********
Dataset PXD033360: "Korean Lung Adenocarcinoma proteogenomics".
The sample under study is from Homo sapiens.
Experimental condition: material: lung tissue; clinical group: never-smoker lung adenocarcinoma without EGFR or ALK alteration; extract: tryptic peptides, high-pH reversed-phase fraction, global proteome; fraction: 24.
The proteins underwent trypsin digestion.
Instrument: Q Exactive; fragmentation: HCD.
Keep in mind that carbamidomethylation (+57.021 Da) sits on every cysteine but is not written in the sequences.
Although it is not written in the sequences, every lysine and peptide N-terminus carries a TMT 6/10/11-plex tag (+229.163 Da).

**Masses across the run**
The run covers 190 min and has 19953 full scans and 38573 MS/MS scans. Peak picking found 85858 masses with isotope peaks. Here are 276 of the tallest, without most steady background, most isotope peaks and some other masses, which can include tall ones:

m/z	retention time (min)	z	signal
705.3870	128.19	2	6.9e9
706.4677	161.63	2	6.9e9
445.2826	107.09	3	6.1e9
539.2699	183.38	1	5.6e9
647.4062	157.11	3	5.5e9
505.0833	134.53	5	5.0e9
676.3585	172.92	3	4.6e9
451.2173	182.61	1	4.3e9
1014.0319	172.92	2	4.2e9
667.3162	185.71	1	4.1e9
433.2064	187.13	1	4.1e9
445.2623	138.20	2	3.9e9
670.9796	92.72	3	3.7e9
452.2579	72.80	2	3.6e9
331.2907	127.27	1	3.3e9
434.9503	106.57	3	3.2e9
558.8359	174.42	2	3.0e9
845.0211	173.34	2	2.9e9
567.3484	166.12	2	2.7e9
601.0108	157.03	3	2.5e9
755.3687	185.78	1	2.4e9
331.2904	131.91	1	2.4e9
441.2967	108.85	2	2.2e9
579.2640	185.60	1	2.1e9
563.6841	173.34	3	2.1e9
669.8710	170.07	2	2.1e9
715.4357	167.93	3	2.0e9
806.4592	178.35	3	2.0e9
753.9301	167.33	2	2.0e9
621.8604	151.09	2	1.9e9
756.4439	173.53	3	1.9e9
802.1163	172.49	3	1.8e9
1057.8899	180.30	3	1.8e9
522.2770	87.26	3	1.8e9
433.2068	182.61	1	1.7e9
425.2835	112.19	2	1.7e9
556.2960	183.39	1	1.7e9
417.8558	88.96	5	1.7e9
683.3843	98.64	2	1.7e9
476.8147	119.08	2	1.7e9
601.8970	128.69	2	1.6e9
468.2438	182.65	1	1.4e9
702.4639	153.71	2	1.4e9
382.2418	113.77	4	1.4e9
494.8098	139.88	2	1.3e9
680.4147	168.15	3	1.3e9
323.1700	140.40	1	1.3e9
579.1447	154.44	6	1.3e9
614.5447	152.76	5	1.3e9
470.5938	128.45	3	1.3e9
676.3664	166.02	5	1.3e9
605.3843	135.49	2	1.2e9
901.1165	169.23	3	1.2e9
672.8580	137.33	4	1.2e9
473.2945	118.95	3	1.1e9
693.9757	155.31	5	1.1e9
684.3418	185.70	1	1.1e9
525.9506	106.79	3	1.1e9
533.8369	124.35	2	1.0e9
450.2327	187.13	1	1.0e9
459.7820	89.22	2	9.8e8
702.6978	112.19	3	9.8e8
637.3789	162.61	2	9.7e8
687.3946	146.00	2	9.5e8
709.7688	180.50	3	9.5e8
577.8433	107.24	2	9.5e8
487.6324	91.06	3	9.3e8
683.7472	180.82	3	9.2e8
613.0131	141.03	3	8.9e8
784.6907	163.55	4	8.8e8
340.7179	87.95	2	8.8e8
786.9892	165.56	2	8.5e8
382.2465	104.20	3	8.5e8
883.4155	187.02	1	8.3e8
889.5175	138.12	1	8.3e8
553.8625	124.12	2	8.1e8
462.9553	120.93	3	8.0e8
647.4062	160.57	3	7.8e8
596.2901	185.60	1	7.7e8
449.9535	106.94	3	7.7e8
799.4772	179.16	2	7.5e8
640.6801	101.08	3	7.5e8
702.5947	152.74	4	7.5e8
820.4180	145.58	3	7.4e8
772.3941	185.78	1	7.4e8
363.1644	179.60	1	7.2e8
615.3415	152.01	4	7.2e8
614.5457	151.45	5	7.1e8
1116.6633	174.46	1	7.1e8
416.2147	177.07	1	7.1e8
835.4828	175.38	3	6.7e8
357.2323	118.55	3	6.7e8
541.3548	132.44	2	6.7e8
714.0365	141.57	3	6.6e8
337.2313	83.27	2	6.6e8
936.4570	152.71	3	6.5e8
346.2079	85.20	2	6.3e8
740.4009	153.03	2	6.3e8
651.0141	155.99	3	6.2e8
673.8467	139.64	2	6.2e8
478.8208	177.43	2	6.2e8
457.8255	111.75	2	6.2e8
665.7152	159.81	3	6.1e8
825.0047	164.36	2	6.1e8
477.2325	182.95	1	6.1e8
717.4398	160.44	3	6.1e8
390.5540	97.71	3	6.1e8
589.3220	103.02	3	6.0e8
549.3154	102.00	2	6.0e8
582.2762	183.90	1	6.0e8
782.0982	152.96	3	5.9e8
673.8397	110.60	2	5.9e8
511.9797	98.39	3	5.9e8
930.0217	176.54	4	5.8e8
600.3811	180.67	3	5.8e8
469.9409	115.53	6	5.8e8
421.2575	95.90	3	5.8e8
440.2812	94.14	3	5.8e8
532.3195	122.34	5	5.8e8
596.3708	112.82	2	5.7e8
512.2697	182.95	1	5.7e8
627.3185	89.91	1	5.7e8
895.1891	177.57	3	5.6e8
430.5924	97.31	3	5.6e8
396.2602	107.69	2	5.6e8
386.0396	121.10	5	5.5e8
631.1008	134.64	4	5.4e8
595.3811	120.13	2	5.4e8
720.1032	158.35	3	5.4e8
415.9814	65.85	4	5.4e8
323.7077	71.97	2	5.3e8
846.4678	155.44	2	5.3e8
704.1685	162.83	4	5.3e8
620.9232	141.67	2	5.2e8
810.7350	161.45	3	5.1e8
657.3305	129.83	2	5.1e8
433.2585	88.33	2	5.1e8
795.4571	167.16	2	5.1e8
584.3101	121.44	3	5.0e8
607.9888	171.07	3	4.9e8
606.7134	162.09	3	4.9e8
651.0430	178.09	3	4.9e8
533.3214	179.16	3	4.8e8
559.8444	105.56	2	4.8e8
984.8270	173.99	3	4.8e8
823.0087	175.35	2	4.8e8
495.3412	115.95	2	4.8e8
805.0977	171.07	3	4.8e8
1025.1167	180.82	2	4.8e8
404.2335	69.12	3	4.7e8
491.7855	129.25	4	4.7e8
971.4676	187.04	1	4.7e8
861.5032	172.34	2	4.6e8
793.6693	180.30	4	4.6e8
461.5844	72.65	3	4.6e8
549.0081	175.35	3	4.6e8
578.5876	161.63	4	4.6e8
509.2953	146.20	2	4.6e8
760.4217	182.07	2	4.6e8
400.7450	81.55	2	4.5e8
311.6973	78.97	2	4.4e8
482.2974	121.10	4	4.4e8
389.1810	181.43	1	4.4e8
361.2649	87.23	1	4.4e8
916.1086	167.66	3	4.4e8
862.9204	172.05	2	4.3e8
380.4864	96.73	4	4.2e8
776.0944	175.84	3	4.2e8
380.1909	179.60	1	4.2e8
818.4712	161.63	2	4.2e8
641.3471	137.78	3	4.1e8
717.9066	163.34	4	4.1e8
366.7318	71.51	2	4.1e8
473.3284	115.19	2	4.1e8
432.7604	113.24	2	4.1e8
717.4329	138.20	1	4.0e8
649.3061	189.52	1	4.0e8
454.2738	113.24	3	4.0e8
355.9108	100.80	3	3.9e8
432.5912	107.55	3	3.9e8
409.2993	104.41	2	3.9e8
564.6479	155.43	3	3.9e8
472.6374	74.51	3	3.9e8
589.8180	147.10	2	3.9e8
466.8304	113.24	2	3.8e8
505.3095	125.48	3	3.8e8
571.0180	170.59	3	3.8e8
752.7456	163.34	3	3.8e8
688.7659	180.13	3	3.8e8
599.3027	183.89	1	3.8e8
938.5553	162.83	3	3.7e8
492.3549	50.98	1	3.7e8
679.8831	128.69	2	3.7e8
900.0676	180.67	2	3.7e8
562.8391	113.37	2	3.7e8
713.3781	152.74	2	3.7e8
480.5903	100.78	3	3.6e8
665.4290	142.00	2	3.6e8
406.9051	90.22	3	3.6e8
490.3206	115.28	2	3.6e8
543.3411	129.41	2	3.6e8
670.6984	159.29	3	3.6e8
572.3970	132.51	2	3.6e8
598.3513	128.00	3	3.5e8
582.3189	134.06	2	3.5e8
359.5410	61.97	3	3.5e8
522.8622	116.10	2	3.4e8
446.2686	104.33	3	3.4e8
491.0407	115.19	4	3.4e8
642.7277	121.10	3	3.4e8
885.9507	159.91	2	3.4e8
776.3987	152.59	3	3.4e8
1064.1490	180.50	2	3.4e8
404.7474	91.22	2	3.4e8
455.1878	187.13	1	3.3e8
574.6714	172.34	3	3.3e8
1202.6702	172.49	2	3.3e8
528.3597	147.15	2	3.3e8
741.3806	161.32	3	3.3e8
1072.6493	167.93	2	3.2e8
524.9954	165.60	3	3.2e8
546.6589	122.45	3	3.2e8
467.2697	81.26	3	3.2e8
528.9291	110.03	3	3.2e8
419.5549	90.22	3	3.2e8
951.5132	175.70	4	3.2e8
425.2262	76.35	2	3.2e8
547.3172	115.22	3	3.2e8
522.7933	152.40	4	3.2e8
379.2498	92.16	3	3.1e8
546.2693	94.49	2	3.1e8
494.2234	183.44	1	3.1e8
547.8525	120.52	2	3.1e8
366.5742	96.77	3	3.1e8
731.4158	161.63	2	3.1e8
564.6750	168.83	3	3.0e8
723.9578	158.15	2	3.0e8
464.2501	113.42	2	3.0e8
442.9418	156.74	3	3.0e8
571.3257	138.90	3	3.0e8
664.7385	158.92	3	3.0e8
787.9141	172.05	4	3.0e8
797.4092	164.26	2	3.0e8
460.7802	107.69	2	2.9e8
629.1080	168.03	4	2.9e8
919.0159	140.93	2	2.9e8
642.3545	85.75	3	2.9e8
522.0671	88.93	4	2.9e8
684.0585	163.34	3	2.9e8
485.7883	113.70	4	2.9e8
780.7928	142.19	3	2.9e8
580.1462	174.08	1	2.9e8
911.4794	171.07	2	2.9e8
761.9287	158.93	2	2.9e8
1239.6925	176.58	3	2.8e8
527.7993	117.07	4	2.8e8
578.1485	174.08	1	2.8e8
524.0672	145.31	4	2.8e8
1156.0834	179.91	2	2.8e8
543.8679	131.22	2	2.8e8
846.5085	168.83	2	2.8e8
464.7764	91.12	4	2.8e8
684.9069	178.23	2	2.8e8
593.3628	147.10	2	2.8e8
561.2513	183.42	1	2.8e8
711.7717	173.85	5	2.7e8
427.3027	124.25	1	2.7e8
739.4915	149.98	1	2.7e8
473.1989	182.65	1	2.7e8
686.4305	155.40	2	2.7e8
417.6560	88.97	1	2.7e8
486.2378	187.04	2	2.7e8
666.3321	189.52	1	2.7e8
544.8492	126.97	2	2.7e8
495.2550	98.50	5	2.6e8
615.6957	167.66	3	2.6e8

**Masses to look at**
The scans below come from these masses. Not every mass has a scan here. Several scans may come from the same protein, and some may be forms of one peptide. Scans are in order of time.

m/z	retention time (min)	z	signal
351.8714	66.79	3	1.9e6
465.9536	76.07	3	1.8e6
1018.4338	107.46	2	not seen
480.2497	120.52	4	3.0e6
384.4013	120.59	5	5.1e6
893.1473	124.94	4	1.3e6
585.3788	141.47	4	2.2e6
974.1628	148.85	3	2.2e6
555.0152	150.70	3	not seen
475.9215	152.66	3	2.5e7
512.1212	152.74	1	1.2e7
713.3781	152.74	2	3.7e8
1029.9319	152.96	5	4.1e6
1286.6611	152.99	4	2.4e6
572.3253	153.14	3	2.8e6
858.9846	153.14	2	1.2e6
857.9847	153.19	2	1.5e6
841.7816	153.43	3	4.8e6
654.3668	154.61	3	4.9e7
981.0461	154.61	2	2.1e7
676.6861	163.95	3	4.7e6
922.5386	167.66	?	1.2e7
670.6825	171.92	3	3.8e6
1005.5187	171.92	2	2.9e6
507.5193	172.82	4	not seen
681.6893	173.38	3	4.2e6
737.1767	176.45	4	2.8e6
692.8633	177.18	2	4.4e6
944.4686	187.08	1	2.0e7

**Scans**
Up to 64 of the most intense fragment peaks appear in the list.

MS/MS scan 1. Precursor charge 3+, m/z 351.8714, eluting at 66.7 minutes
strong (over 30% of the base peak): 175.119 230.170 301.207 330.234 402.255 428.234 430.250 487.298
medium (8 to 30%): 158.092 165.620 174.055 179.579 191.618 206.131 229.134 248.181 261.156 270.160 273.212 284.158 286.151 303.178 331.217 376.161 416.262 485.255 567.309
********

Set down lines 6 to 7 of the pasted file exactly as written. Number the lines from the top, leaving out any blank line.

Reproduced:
Keep in mind that carbamidomethylation (+57.021 Da) sits on every cysteine but is not written in the sequences.
Although it is not written in the sequences, every lysine and peptide N-terminus carries a TMT 6/10/11-plex tag (+229.163 Da).